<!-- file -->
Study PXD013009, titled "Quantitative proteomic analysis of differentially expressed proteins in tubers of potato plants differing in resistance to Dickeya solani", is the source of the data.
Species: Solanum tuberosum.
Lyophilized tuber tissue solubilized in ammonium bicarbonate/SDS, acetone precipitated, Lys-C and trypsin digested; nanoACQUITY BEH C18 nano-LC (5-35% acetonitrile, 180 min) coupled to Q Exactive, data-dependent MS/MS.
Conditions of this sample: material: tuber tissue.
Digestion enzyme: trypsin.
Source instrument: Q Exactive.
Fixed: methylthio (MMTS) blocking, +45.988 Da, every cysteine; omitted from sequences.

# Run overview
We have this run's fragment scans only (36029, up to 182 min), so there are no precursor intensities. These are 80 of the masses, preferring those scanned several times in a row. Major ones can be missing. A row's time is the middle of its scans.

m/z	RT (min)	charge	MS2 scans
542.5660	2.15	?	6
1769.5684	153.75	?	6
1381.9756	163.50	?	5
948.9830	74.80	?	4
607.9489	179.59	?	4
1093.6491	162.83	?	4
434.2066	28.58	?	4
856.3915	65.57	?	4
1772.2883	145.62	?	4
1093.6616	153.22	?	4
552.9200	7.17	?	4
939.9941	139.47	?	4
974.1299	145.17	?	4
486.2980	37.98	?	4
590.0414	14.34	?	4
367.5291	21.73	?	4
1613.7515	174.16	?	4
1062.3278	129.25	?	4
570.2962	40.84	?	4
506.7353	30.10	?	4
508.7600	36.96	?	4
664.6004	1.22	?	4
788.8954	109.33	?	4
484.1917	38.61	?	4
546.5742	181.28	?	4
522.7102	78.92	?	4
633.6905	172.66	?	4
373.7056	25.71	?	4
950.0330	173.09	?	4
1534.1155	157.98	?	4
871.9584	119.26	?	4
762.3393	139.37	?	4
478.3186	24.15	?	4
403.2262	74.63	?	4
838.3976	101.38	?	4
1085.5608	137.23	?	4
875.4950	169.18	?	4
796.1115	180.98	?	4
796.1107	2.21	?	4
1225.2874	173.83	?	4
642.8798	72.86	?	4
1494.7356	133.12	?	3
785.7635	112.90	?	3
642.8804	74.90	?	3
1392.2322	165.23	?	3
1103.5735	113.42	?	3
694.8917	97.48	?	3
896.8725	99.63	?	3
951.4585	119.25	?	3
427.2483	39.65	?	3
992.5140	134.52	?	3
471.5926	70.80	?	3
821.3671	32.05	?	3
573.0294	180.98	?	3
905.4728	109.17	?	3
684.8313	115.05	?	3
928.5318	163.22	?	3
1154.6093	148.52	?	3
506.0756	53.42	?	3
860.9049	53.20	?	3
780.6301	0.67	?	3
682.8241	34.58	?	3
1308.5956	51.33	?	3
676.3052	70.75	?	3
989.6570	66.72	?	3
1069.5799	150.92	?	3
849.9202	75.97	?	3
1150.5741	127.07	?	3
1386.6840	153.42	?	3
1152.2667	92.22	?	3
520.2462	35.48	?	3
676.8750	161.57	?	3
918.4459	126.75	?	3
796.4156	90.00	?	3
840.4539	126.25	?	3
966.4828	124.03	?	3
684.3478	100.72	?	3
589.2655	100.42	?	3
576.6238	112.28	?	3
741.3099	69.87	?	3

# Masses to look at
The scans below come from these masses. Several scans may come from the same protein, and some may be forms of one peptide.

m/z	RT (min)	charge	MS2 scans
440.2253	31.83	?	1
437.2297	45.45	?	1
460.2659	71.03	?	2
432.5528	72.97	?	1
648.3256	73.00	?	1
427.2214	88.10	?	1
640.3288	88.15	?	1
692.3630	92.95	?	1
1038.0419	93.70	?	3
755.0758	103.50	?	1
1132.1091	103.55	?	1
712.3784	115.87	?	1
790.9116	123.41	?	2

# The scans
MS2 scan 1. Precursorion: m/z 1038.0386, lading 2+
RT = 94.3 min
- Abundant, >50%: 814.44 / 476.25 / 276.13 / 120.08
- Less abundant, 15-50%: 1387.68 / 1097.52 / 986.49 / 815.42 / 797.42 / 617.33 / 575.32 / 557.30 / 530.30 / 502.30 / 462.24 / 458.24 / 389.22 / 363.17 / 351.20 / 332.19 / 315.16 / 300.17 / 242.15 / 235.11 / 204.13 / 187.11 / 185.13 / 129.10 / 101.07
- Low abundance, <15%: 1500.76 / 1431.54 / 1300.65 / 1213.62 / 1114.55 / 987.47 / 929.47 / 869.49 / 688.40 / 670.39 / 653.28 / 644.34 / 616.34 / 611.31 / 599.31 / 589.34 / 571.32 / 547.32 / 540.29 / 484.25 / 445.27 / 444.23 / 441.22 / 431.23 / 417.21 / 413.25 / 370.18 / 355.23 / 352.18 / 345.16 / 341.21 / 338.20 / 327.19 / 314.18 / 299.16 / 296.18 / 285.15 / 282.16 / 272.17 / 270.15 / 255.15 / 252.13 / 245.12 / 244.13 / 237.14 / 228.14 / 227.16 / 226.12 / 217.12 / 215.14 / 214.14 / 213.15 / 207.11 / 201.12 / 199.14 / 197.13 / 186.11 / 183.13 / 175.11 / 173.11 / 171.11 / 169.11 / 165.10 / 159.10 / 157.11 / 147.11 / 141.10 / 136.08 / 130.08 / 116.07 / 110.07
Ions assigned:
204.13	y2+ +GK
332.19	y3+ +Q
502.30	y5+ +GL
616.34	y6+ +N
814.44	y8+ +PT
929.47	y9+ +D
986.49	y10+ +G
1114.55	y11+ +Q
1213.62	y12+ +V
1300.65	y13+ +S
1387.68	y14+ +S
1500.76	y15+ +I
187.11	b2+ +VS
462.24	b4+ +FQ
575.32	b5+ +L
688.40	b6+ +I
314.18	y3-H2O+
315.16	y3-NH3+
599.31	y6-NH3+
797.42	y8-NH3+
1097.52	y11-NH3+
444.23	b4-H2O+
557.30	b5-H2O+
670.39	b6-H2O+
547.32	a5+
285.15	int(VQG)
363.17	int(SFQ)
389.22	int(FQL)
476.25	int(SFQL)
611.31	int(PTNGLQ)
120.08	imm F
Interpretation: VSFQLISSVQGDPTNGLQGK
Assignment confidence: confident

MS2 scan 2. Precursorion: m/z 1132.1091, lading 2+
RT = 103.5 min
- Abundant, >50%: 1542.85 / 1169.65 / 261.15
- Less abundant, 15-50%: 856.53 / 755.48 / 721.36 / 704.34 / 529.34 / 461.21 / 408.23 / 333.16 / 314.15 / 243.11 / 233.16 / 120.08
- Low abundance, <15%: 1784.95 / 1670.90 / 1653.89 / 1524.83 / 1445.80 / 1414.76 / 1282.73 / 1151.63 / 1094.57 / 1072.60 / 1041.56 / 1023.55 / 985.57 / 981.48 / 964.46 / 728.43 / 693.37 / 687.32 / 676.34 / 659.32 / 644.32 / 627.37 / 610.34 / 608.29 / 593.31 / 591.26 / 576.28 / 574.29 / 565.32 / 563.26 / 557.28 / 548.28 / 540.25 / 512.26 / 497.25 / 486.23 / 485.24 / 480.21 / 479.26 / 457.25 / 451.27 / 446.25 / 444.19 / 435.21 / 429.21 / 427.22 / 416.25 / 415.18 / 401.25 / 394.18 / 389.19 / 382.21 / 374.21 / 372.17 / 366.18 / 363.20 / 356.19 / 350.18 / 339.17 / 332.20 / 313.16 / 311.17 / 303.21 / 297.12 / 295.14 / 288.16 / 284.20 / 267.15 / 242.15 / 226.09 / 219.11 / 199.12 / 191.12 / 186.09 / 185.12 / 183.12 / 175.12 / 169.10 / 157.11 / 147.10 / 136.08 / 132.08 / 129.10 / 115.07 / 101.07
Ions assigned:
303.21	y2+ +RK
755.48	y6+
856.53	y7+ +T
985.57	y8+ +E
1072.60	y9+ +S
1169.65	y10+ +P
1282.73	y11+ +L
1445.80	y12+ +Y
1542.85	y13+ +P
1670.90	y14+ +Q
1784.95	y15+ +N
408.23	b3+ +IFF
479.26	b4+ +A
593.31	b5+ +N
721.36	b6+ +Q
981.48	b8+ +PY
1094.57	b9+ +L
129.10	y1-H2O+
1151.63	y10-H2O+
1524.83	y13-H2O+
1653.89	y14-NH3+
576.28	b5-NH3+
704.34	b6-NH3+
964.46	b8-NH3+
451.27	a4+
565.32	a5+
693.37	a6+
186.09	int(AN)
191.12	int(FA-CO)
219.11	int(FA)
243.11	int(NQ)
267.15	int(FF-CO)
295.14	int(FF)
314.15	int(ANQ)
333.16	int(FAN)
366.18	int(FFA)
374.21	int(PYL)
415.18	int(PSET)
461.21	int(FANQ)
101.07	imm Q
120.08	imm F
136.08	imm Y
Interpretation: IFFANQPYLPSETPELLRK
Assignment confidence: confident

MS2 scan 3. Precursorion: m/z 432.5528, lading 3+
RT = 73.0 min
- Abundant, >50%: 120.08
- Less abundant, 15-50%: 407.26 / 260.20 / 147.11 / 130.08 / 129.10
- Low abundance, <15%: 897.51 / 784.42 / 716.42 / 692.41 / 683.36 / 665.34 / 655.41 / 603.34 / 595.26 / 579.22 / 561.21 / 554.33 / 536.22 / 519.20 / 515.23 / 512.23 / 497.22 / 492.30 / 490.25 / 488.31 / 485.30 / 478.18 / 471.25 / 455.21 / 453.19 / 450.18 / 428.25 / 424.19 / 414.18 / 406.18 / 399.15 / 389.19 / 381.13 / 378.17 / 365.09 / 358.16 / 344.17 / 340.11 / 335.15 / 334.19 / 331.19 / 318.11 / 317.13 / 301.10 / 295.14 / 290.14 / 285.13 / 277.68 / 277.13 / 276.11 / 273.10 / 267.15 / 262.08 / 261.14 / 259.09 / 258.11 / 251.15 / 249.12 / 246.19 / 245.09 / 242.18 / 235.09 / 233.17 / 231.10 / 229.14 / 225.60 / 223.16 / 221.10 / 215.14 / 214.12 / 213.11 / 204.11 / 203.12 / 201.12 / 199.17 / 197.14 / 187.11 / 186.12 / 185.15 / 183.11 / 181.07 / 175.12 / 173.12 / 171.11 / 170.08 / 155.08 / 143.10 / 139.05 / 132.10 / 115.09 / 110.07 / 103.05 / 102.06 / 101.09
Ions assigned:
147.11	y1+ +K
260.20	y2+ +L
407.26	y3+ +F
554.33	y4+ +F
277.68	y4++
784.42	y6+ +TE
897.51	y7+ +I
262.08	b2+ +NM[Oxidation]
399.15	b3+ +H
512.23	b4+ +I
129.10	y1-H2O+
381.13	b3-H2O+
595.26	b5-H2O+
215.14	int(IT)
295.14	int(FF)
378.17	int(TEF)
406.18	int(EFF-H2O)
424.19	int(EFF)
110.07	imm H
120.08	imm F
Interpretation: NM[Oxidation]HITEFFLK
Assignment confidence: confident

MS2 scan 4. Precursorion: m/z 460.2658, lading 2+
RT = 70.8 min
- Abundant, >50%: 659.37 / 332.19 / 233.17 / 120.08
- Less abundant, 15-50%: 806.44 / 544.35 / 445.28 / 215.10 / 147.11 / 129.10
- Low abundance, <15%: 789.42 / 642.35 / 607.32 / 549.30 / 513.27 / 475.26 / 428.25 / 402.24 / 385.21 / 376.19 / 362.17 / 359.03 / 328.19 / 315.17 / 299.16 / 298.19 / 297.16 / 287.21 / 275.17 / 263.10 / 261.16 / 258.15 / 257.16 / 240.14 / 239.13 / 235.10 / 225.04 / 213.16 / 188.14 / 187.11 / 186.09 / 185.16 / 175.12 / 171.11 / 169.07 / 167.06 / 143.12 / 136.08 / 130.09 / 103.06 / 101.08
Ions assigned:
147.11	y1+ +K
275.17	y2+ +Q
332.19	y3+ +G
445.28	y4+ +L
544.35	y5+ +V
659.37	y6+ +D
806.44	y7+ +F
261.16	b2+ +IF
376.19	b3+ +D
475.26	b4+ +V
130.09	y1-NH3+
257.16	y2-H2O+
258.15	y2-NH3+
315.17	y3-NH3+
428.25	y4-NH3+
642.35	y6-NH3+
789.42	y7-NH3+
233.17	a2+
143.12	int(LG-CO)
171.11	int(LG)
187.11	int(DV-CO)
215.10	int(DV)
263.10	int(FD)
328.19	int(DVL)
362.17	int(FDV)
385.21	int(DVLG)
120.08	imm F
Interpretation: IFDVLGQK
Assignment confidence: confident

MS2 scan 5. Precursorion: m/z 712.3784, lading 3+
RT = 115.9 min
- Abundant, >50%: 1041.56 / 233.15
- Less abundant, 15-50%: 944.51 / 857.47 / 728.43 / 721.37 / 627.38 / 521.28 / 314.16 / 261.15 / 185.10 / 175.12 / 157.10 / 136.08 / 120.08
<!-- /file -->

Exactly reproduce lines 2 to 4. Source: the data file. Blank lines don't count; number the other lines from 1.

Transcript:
Species: Solanum tuberosum.
Lyophilized tuber tissue solubilized in ammonium bicarbonate/SDS, acetone precipitated, Lys-C and trypsin digested; nanoACQUITY BEH C18 nano-LC (5-35% acetonitrile, 180 min) coupled to Q Exactive, data-dependent MS/MS.
Conditions of this sample: material: tuber tissue.